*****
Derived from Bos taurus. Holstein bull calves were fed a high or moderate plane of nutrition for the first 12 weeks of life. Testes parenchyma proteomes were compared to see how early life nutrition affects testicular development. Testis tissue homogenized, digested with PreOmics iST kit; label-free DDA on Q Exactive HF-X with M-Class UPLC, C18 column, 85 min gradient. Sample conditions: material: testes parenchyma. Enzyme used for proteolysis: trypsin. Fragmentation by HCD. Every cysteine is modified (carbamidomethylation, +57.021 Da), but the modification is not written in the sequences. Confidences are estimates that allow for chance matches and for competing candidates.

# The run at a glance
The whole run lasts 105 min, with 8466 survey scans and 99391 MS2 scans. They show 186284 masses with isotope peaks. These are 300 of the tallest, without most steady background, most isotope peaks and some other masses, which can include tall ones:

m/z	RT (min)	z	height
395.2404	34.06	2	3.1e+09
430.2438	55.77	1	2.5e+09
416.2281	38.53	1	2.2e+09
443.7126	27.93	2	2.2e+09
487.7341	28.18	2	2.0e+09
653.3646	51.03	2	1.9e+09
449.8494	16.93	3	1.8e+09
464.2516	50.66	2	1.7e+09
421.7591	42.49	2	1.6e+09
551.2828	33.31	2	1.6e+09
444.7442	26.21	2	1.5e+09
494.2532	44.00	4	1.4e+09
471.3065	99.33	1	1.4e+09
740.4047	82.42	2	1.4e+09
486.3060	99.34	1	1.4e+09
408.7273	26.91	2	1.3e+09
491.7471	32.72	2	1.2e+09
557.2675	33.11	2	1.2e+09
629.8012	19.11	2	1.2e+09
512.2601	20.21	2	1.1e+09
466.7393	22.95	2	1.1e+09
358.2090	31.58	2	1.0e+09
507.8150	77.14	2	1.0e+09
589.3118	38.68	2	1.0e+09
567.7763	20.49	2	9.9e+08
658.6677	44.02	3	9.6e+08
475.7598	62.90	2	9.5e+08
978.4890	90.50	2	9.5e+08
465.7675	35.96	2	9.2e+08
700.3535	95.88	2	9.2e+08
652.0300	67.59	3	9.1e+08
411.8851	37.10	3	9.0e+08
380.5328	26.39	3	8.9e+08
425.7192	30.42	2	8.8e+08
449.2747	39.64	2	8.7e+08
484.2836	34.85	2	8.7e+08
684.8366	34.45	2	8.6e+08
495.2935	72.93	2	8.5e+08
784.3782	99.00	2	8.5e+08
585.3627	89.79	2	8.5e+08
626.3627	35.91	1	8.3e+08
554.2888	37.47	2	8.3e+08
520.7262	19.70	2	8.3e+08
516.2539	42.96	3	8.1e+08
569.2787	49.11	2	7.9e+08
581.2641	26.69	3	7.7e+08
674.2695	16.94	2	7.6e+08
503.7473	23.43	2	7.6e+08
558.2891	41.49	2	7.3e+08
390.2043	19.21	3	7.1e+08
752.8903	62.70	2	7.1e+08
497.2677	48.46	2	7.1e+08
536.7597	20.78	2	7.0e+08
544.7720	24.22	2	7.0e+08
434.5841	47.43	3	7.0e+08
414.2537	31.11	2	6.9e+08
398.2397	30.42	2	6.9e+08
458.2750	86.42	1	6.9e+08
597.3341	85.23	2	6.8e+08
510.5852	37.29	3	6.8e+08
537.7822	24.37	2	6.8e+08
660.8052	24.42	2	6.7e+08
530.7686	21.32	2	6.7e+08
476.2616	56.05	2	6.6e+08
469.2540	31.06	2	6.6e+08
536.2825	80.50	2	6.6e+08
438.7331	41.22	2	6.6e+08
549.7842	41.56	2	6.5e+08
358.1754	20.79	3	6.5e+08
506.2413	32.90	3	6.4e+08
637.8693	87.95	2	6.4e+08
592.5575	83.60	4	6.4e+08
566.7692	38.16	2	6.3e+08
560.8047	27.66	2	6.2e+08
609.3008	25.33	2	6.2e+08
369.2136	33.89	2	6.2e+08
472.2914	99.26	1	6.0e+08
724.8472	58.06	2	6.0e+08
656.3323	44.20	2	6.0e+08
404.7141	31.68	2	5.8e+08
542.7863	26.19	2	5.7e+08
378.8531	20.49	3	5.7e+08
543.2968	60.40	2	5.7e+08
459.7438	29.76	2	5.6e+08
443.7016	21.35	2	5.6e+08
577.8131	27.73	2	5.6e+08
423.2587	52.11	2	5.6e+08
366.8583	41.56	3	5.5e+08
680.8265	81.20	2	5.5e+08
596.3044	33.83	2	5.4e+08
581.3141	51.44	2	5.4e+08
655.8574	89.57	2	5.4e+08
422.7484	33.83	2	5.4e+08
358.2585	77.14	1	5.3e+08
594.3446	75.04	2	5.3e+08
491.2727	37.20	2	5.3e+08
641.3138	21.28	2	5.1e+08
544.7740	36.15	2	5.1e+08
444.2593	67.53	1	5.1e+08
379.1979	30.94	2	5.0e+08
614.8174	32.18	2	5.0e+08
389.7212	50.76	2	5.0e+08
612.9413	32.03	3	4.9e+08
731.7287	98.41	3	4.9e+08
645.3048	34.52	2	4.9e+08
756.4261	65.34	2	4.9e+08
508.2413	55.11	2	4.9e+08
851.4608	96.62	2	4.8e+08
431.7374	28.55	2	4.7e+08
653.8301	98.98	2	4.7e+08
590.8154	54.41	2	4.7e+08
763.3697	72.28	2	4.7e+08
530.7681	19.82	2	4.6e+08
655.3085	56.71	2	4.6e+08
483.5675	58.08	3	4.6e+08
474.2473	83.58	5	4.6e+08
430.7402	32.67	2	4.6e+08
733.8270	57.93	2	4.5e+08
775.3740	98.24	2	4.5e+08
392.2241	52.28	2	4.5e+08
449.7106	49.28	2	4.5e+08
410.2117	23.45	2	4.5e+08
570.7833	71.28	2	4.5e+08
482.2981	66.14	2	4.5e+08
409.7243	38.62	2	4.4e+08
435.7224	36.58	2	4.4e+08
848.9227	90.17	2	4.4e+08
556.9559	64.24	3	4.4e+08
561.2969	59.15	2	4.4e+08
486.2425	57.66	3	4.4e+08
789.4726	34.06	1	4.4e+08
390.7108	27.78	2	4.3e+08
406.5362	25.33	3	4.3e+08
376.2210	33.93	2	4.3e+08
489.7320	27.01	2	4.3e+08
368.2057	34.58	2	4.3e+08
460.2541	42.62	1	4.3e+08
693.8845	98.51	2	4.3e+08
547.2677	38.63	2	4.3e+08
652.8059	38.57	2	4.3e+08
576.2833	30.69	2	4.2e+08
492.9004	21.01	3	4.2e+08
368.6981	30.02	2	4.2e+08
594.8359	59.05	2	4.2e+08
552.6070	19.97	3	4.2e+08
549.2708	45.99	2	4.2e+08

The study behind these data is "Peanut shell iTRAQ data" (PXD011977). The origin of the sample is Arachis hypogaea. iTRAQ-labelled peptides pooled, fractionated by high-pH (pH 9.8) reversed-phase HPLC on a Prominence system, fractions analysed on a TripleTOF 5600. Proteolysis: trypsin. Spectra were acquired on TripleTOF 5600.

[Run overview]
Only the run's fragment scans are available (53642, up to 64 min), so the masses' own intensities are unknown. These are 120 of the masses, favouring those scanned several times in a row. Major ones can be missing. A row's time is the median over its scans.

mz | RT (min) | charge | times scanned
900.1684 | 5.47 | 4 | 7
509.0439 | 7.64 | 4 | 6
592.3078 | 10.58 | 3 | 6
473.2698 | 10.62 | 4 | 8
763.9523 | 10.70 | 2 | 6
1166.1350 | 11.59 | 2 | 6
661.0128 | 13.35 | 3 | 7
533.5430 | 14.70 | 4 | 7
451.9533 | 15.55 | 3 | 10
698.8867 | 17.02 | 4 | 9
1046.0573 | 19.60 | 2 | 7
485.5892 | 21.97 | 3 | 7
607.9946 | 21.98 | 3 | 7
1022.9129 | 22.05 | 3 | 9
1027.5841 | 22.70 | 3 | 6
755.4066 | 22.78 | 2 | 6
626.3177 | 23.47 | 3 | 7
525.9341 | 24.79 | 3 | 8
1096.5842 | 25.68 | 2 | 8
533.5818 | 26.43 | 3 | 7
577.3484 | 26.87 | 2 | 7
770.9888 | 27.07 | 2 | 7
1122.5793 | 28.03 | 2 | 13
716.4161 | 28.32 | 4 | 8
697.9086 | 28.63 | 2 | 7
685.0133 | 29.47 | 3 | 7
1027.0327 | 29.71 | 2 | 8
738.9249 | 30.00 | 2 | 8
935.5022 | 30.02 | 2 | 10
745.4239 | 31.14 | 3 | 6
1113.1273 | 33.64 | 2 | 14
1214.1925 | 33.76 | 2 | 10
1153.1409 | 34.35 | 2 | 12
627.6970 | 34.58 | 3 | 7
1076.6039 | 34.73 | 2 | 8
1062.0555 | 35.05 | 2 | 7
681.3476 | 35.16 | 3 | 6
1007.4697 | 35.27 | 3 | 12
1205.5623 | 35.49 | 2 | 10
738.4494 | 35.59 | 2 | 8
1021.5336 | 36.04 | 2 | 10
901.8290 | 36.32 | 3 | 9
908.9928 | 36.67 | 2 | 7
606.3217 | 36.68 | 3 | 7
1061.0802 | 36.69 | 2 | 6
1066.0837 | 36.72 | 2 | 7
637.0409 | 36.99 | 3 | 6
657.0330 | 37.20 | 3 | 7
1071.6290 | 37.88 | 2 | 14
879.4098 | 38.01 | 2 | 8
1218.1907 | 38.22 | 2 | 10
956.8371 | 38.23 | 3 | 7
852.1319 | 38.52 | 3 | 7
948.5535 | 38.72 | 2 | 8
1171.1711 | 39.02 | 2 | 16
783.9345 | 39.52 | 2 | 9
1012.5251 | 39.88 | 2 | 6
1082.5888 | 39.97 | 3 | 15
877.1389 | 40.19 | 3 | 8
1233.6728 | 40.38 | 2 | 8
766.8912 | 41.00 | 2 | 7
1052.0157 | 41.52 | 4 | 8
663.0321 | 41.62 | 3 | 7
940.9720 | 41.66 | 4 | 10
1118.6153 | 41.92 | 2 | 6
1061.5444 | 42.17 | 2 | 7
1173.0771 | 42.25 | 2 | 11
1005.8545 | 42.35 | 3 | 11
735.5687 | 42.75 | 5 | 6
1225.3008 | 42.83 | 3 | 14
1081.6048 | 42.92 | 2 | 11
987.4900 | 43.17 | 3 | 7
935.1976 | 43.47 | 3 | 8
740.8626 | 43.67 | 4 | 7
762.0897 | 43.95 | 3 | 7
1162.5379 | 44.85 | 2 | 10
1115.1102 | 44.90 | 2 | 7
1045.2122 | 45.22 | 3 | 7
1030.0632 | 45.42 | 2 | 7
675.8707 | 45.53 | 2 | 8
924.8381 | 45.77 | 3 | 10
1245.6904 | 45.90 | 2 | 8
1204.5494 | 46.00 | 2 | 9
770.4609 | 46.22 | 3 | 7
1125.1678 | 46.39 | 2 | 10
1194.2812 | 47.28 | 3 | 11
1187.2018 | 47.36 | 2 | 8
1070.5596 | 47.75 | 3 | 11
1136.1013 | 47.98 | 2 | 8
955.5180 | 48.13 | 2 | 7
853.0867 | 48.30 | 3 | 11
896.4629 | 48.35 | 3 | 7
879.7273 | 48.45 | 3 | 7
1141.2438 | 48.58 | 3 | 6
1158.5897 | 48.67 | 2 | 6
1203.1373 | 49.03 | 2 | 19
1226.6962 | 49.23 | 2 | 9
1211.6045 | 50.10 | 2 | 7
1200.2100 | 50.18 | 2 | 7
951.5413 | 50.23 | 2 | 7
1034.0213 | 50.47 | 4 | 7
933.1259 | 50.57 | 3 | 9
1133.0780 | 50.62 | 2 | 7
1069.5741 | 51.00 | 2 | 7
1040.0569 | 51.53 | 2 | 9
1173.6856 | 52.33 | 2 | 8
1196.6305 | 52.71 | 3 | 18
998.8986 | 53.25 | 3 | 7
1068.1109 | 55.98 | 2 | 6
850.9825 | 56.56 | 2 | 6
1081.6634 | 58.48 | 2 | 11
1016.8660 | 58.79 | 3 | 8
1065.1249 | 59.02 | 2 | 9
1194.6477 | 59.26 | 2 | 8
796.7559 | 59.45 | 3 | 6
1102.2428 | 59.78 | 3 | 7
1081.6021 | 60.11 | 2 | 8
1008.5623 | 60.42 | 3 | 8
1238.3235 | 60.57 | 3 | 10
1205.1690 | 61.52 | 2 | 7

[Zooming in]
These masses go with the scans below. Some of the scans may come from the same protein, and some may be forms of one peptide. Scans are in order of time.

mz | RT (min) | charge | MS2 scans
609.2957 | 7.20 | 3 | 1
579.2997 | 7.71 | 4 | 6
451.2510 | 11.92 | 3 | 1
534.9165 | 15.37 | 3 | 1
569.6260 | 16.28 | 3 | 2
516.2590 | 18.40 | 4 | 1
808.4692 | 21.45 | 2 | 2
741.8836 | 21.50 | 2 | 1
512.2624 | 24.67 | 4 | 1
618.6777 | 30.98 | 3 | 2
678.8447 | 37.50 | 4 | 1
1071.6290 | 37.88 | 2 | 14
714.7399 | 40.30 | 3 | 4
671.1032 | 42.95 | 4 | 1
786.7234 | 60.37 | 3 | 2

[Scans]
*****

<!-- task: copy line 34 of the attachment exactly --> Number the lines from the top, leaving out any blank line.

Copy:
700.3535	95.88	2	9.2e+08